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In the 21st century, international trade in manufactured goods in the 21st century operates through global value chains (GVCs). This thesis investigates whether this fact has changed the playing field for catch-up industrialization, and what limitations and opportunities it provides for developing countries integrating with GVCs. It does so mainly through an analysis of the automotive GVC, relying on both secondary data for a broad set of emerging economies and on primary empirical data from the South African automotive industry, which has successfully integrated itself with the automotive GVC over the last thirty years. The thesis puts forward a holistic theoretical understanding of catch-up industrialization. Combining this theoretical understanding with a deep appreciation of GVCs provides a strong analytical framework for analyzing catch-up industrialization attempts and achievements in the 21st century. This combination of three strands in the literature – the classical development economics perspective, the evolutionary innovation and technology perspective, and the GVC perspective – is novel and is capable of resolving the shortcomings of analytical frameworks that only use one or two of these perspectives. The thesis finds that South Africa’s integration into the automotive GVC has achieved a major tenet of catch-up industrialization, namely the overcoming of domestic demand constraints and the exploitation of economies of scale through the penetration of export markets for manufactures. It shows that the dynamics associated with the automotive GVC have weakened some of the benefits traditionally associated with exporting manufactured goods. Product development and design capabilities have not emerged among domestic South African automotive component firms. The foreign lead firms in the automotive GVC and their global sourcing strategies neither require nor incentivize domestic component manufacturers to build up such capabilities. This thesis also demonstrates that the backward inter-industry linkages from tapping into automotive export markets have been disappointing. The GVC-specific dynamics of follow sourcing and the proliferation of manufacturing technologies and material standards have undermined more substantial backward linkages from exports of automobiles. Using secondary data on other emerging economies participating in the automotive GVC, this thesis shows that many of the trends observed in South Africa are common in other countries as well. The emergence of design capabilities in domestic automotive component firms is extremely rare, even in countries with larger automotive production and export volumes. Given the dynamics of global sourcing and lead firm power in the automotive GVC, the successful development of backward interindustry linkages from vehicle and component exports arguably requires more scale than before the emergence of GVCs. However, positive experiences in South Korea, China, and Taiwan, and to some extent also in Thailand and Turkey show that participation in automotive GVCs can still be leveraged for catch-up industrialization in a more successful way than South Africa has done. Industrial policy to aid the exploitation of economies of scale in vehicle and component production, alongside an industrial policy that facilitates the indigenization of technology and innovation and design capabilities in domestic companies rather than just the localization of productive activities are key elements of such strategies. These types of industrial policy have been largely absent in South Africa, as this thesis demonstrates. While catch-up industrialization seems to have become more challenging due to the emergence of GVCs, it remains possible.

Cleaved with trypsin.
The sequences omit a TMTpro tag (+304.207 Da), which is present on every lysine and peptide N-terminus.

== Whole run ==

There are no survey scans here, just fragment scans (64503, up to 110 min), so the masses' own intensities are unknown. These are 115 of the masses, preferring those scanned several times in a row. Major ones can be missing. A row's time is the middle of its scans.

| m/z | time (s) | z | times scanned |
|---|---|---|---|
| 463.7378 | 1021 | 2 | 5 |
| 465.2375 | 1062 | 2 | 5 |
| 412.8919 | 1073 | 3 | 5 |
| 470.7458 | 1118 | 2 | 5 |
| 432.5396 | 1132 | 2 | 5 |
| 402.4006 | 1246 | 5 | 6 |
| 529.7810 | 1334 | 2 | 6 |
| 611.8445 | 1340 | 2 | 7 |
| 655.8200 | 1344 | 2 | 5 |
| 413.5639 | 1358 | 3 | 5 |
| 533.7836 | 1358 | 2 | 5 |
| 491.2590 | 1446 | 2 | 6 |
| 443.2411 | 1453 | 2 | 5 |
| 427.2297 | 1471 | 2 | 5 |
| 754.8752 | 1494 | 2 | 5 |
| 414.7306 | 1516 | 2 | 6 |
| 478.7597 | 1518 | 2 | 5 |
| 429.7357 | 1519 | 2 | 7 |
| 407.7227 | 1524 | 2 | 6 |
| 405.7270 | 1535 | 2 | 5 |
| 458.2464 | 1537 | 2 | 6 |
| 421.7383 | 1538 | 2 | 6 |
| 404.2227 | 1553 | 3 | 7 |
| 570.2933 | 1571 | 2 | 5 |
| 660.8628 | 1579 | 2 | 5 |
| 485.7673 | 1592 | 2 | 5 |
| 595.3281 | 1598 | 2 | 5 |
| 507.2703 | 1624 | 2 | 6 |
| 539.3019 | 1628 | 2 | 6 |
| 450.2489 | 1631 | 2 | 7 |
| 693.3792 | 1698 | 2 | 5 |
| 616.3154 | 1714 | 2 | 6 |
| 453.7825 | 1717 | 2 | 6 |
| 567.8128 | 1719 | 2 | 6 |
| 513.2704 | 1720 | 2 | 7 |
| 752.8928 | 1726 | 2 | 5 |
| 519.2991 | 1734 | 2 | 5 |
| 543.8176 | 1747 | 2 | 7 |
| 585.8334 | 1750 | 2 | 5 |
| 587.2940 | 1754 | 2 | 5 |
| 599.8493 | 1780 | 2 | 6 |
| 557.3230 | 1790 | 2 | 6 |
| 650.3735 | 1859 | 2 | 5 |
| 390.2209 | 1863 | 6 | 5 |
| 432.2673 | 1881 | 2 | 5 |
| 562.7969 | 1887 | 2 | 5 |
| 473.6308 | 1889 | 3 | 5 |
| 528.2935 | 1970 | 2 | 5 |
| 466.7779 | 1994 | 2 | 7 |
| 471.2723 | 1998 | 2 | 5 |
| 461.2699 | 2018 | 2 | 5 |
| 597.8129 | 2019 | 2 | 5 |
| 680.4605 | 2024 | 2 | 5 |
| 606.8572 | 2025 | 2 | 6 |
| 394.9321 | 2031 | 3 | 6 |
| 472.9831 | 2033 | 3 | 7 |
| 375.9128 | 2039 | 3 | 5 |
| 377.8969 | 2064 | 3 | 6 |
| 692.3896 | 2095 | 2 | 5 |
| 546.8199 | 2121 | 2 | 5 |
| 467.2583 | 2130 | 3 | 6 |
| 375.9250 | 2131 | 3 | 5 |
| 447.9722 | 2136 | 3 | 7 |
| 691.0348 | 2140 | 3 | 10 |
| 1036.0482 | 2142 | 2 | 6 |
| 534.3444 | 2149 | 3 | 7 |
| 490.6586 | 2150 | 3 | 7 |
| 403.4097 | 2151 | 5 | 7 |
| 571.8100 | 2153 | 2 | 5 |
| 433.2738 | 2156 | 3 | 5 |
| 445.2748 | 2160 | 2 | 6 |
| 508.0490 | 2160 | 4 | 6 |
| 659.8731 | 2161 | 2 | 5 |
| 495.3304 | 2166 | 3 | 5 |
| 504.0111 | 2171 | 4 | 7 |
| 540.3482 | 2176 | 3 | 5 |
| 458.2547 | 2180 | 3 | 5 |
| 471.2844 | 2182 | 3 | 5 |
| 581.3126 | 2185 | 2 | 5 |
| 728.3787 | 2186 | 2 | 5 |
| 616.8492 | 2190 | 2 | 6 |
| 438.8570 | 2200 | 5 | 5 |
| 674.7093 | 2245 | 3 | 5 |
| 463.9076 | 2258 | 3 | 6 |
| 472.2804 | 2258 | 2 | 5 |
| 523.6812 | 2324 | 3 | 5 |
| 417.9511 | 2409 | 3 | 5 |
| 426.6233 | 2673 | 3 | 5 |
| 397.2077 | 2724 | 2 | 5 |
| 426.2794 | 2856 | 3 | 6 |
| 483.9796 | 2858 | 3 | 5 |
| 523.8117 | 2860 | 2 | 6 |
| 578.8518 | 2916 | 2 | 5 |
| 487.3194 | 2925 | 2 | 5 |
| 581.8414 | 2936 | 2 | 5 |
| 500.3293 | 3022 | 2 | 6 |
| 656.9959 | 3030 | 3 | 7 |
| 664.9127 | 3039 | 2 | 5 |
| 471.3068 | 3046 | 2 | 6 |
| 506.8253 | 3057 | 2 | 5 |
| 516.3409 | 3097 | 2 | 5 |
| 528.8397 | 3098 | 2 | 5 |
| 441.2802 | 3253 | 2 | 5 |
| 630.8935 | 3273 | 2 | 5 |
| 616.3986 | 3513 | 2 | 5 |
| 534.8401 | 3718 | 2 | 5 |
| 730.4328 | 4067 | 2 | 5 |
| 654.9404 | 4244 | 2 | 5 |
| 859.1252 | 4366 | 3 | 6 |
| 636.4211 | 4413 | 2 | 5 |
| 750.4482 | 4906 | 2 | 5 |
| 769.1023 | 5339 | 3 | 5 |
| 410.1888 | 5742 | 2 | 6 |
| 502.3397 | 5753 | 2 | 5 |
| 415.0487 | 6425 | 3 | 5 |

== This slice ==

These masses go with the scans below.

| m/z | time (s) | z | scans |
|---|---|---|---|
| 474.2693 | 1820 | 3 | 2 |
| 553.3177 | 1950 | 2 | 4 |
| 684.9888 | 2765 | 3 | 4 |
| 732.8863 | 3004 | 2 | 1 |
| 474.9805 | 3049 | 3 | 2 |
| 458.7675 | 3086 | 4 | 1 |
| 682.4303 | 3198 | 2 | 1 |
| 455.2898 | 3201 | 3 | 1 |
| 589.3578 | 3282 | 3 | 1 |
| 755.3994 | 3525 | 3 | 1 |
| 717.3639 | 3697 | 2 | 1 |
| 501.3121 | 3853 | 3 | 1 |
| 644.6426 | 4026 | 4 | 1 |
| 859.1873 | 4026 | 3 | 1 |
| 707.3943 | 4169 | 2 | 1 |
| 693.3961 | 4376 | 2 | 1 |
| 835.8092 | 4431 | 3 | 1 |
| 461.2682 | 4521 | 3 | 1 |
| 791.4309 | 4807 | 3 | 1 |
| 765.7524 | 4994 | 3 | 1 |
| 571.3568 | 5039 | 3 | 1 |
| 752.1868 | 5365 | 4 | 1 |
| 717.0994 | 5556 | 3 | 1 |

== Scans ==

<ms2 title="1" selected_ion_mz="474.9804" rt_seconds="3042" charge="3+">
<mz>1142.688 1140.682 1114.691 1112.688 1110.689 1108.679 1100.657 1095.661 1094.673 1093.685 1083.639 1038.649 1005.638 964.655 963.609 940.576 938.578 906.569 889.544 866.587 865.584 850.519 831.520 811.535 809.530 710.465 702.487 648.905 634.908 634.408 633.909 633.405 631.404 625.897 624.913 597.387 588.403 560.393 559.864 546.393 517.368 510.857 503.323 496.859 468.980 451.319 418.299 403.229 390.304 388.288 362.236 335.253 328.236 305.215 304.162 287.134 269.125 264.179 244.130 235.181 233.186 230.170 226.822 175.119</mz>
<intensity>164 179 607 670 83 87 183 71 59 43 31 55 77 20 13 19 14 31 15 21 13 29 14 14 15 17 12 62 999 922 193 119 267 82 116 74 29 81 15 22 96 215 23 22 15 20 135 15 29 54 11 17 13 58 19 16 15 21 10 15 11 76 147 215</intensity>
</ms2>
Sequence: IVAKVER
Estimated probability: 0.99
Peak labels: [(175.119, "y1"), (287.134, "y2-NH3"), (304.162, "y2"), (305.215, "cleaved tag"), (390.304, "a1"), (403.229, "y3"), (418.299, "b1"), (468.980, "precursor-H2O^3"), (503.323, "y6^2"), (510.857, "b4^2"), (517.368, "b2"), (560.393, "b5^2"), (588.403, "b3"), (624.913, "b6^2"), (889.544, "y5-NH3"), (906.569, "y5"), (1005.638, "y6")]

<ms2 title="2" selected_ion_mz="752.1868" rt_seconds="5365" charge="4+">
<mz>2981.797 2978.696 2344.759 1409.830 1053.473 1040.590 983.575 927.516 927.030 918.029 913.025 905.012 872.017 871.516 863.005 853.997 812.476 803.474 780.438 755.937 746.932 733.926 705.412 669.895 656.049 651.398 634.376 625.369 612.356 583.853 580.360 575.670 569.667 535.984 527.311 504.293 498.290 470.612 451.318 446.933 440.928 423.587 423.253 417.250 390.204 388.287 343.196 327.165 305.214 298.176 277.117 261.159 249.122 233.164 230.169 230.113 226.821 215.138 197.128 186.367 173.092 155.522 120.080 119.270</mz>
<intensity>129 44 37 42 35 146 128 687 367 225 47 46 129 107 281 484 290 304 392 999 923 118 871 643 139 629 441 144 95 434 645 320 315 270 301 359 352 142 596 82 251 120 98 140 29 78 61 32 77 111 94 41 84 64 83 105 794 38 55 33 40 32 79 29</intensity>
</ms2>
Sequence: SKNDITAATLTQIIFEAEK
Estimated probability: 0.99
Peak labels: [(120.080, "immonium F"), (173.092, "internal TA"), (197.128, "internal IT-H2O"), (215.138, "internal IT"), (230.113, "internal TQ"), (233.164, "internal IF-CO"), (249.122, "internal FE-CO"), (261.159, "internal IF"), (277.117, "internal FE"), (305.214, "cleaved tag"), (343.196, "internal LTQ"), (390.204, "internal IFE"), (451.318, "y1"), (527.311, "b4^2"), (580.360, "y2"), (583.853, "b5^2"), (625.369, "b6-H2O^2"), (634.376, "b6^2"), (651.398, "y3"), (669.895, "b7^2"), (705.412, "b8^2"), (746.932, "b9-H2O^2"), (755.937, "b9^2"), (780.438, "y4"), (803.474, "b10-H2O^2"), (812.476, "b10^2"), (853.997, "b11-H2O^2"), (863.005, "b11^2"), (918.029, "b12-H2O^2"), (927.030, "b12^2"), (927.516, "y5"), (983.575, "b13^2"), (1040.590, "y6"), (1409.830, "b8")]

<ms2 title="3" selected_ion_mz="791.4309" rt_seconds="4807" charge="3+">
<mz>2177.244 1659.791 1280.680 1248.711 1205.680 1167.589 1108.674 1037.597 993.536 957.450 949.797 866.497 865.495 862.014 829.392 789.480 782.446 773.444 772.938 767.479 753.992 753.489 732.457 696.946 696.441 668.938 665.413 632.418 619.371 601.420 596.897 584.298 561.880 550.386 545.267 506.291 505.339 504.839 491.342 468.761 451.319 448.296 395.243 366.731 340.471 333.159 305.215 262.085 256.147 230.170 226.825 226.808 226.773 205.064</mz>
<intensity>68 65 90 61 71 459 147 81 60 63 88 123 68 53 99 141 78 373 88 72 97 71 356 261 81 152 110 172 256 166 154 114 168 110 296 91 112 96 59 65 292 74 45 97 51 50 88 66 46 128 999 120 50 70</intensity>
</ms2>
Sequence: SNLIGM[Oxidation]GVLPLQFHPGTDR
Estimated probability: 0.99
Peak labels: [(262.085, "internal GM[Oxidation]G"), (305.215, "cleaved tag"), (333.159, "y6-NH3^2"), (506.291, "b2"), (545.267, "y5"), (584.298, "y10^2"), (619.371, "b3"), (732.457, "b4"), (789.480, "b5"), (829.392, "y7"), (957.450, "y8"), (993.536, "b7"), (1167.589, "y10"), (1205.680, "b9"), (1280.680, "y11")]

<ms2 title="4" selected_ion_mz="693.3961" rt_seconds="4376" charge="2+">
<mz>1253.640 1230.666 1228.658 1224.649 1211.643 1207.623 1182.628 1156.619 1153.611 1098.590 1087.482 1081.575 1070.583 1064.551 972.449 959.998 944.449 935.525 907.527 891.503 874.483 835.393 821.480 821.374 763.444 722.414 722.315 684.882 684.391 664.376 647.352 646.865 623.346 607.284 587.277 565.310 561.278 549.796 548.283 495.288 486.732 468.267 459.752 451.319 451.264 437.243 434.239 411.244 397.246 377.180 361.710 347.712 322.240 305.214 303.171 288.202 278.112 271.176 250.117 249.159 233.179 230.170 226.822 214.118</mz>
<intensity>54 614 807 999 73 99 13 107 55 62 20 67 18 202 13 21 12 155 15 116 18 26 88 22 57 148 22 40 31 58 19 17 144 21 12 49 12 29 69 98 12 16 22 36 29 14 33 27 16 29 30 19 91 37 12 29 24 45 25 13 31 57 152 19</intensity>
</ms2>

... Furthermore, inconsistencies between African and other world economies, notably in terms of key financial and economic players and economic structure, have had a substantial impact on the continent's economic convergence goal and other regional cooperation endeavours. Liquidity lenders, for example, have failed to provide appropriate credit to smallholder farmers and miners, women, and youths in Africa, preferring to support wealthier and politically linked households instead (Cramer et al., 2020). ...
This study empirically explores the ICT diffusion-financial development nexus for 45 African countries over the period 2000–2018. For the investigation of the nexus, the recently developed panel VAR in generalized method of moments (GMM) estimation technique was applied. The findings provide evidence of bidirectional causality between ICT diffusion and the complex multidimensional nature of financial development (except for financial institution development and financial institutions access). The panel VAR in GMM reveals that (i) ICT diffusion is significant and positive to almost all the complex multidimensional nature of the financial development (except financial development index and financial markets depth), while (ii) the complex multidimensional nature of the financial development measures played both significant positive and negative roles in ICT diffusion. An important policy implication for sustainable financial development through the improvement and efficient use and affordability of ICT infrastructures/services is recommended.